Disclaimer: The attack is performed on a local device, owned by the author, and by redirecting its connection with the gateway. In no form, objective or manner, the attack is performed against the company holding the site reflected in the below capture, their services nor their partners or third parties.
Notice at the URL bar there is no HTTPS. This is a plain text HTTP connection, so the tool is working. This said, modern browsers alert the users when typing inside the boxes that the connection is not safe. The question is how many people read those little messages and how many of them don’t understand them, but crucially how many of them will proceed anyways.
With the credentials already in place there is only one step missing. Hitting the “Sign in” button.
At the attacker’s end of things one may see, lots of output, and in between the POST method being activated and the bettercap tool capturing the user name and the credentials.
The attack has succeeded.
User name is related to the session_key in this capture: firstname.lastname@example.org
The password is related to the session_password: pilotes123456
The attacked has worked despite the site owner’s diligent security measures. But remember, this is not effective all the time and in fact with this configuration the victim will have to visit the specific log in page straight away, and not having visited the main one before. If so the victim would’ve been redirected to an unresolvable domain making the activity suspicious. However now think of how many people have their usual log in pages bookmarked in their favourites. And yes, the attack doesn’t work 100% of the time on all sites.
The attack has some drawbacks. The victim will notice the site isn’t resolving right at some point since the configuration has been set to redirect to a false domain (.corn here), typed very similarly to .com but using the work ‘c-o-r-n’ as a replacement for ‘c-o-m’. They look very similar and this can defeat anyone not looking for this kind of error.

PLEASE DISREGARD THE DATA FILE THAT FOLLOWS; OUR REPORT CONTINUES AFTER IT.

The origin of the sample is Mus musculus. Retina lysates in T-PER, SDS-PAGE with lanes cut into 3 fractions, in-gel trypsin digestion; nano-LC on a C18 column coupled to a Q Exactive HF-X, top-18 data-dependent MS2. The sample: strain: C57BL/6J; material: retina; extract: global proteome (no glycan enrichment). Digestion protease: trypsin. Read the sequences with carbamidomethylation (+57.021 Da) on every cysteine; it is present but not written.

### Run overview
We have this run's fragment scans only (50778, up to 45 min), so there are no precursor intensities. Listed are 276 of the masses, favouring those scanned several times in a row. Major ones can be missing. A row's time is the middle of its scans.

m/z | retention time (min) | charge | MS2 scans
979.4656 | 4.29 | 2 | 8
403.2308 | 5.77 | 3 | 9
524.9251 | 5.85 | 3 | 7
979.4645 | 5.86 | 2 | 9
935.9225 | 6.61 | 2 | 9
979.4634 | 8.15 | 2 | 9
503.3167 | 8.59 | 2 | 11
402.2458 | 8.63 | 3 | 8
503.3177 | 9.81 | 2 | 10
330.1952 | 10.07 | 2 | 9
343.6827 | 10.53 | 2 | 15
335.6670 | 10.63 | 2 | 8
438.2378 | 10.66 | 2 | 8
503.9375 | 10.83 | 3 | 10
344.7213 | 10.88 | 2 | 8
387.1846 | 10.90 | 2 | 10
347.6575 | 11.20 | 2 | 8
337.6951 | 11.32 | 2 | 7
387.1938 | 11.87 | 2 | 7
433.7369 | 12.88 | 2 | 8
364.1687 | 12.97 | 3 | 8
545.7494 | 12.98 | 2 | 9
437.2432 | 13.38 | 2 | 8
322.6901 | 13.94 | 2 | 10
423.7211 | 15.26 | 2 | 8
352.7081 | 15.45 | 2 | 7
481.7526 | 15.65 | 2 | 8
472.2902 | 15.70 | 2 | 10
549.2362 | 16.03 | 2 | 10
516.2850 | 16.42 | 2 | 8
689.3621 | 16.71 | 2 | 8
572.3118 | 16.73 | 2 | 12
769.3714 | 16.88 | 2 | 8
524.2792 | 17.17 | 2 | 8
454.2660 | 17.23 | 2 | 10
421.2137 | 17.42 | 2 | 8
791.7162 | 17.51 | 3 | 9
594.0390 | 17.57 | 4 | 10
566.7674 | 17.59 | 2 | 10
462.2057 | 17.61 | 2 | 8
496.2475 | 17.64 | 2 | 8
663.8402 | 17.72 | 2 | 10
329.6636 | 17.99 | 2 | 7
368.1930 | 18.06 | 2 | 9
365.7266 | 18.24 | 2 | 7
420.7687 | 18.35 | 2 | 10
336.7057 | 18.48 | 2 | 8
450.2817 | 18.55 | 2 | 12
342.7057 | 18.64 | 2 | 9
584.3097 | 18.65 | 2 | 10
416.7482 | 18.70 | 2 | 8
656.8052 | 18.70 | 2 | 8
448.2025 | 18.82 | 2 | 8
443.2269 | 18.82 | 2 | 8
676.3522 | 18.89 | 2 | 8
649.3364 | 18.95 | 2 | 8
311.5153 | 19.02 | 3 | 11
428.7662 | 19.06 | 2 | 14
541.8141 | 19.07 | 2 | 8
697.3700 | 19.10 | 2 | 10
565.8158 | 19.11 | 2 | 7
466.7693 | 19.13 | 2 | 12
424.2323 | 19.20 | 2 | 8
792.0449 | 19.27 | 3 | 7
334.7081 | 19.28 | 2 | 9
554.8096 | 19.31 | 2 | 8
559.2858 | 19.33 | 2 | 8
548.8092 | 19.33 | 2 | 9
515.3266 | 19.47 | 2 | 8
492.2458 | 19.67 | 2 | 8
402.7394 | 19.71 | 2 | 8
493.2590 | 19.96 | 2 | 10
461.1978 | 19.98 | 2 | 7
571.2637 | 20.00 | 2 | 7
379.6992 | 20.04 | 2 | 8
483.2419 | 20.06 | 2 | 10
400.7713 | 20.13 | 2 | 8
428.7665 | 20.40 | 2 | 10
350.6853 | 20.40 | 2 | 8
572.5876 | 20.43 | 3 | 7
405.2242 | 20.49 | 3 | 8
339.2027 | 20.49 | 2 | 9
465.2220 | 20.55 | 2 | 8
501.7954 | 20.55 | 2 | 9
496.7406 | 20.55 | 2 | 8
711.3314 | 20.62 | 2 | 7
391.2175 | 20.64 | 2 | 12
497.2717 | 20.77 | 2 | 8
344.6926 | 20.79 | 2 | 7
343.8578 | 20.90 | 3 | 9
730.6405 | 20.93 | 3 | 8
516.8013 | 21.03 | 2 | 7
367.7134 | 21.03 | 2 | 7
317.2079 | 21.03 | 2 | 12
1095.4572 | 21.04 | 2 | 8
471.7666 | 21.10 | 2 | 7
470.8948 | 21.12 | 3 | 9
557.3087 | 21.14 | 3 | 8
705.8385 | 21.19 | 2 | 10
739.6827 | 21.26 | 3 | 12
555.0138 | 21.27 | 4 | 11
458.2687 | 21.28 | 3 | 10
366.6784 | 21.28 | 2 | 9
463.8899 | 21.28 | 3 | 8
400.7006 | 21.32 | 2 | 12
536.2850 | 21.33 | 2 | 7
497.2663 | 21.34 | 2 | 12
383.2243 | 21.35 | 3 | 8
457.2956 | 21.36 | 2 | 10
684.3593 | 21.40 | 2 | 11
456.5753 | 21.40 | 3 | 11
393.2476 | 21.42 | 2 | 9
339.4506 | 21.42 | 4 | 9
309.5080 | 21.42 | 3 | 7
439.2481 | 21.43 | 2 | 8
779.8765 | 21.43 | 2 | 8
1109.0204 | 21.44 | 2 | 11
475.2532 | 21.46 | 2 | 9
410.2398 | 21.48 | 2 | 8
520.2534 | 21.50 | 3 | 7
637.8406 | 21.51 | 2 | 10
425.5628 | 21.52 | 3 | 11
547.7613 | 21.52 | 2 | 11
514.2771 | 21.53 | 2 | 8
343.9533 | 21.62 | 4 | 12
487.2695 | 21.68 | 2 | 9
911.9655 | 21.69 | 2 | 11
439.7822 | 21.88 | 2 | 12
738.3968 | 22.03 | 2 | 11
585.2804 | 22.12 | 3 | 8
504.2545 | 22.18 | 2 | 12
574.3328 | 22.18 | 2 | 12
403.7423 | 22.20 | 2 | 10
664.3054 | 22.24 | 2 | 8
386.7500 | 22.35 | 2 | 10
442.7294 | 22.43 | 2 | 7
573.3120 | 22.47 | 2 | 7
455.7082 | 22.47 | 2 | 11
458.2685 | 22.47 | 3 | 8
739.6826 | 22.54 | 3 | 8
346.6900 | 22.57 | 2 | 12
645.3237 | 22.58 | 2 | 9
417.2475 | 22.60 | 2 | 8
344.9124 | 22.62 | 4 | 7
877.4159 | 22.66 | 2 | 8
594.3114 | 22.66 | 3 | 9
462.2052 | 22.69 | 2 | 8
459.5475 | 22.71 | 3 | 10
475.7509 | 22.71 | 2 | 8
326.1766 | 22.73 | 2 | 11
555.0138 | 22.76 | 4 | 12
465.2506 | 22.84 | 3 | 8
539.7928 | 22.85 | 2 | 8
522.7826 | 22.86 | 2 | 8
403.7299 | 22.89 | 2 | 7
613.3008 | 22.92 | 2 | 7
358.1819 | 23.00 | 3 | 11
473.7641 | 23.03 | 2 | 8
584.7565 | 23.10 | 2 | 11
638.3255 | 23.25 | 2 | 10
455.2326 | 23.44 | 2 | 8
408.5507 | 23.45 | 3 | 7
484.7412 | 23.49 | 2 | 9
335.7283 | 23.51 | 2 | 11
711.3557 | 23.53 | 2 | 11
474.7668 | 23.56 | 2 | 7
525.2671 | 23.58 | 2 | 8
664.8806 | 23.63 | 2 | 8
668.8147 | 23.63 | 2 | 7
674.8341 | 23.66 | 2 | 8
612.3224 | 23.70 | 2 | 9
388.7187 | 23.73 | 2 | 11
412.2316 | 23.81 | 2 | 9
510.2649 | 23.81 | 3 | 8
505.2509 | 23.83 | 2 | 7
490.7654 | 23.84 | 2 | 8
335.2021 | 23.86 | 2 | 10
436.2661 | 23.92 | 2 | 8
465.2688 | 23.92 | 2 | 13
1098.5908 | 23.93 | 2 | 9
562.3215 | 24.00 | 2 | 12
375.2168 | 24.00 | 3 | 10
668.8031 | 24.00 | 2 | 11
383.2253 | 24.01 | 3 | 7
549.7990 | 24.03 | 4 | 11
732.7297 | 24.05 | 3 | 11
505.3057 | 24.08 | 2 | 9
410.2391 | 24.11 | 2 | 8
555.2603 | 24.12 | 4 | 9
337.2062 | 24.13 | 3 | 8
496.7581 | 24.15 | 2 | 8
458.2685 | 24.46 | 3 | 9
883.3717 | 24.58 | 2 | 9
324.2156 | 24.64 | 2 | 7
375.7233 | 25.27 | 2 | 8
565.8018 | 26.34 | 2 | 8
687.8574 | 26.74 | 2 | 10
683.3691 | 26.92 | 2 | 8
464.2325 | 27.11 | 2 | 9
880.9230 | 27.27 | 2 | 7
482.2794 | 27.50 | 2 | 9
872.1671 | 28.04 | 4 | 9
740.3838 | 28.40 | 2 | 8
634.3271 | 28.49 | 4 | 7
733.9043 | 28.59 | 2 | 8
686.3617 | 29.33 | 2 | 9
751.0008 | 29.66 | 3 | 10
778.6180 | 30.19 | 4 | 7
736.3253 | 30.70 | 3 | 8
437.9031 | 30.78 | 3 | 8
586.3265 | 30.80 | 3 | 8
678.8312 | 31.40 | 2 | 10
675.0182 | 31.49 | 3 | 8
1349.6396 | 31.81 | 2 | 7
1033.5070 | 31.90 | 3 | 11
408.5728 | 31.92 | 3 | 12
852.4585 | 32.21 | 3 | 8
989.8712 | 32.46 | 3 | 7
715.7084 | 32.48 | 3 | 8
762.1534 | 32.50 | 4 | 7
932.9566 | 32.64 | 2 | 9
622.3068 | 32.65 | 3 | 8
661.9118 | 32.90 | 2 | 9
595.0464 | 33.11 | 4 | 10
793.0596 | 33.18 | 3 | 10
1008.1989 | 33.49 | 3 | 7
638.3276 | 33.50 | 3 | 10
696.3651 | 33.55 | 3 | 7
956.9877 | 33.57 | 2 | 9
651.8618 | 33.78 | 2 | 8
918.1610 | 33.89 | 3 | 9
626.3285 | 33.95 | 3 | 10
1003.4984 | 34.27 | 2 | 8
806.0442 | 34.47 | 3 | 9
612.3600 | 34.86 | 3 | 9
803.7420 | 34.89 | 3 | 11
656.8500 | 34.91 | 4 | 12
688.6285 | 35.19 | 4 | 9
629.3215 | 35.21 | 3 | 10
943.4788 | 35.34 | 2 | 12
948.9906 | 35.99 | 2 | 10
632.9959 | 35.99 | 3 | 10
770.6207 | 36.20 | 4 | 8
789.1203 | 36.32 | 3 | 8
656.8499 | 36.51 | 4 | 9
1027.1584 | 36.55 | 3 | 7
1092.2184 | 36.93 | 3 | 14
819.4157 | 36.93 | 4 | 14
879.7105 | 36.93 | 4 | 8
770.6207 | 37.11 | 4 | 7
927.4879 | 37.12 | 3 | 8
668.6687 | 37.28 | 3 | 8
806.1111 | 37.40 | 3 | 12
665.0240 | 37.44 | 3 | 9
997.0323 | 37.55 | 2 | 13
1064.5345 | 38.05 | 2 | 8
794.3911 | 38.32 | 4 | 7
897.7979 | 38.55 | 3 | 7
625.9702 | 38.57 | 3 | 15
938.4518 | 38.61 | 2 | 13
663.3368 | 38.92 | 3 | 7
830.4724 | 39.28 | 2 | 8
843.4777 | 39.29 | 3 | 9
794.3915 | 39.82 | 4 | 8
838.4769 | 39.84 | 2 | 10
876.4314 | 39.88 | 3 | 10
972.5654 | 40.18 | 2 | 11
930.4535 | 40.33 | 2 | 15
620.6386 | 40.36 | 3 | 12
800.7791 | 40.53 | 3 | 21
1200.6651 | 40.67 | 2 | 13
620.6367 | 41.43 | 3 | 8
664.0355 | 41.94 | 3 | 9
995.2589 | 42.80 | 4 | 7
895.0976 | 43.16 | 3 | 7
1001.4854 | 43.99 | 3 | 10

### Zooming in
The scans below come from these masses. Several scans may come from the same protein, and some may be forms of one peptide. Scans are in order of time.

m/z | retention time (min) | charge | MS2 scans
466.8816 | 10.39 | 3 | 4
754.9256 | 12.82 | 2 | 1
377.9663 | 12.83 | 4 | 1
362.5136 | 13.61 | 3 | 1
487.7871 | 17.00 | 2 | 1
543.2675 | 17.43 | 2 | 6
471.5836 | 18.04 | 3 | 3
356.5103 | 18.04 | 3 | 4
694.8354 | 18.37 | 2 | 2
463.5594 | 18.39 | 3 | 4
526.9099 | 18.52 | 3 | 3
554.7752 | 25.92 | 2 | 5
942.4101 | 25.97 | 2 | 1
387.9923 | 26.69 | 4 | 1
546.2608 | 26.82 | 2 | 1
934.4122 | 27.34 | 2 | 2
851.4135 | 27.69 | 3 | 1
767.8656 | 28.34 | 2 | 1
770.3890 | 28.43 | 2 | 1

Another important fact is the attacker must have access to the same network the victim is sitting in. Again, be wary of free wi-fi on public premises. This is why you give the marketing and sales people VPN connections, proxy tunneled browsing complemented by good anti-virus software. They will often be out of the office, working hard, stopping to a coffee shop nearby a client and some nefarious actor can intercept their connection and try to steal their valuable credentials.
To mitigate this problem one can implement a series of measures. Two factor authentication can be one solution but, why adding that complexity when one can just configure the web server headers directives properly?
Applying the correct policy on policies means, above all, enabling HSTS which stands for HTTP Strict Transport Security. What does it do? Well, it basically mandates the connection to happen on HTTPS only, all the time, from end to end.
How can I enable HSTS, you may ask? If you are using Apache HTTP I wrote a hardening guide on this very site but I was also allowed to write one for Digital Ocean, you can read it here. And yes, FreeBSD is UNIX, it’s not Linux, although Apache HTTP is Apache HTTP everywhere. Got it?
I mean, this is not about the web server security itself, nor for the sake of it. It’s for the visitors, the customers, call it what you will. If the site you are operating on is complex and enabling some headers and features break things Mozilla has excellent documentation on the matter.
PS: As I did during my ski instructor career, finding the issues is not enough. Giving solutions to actual problems is one key for improvement. I hope you can appreciate both.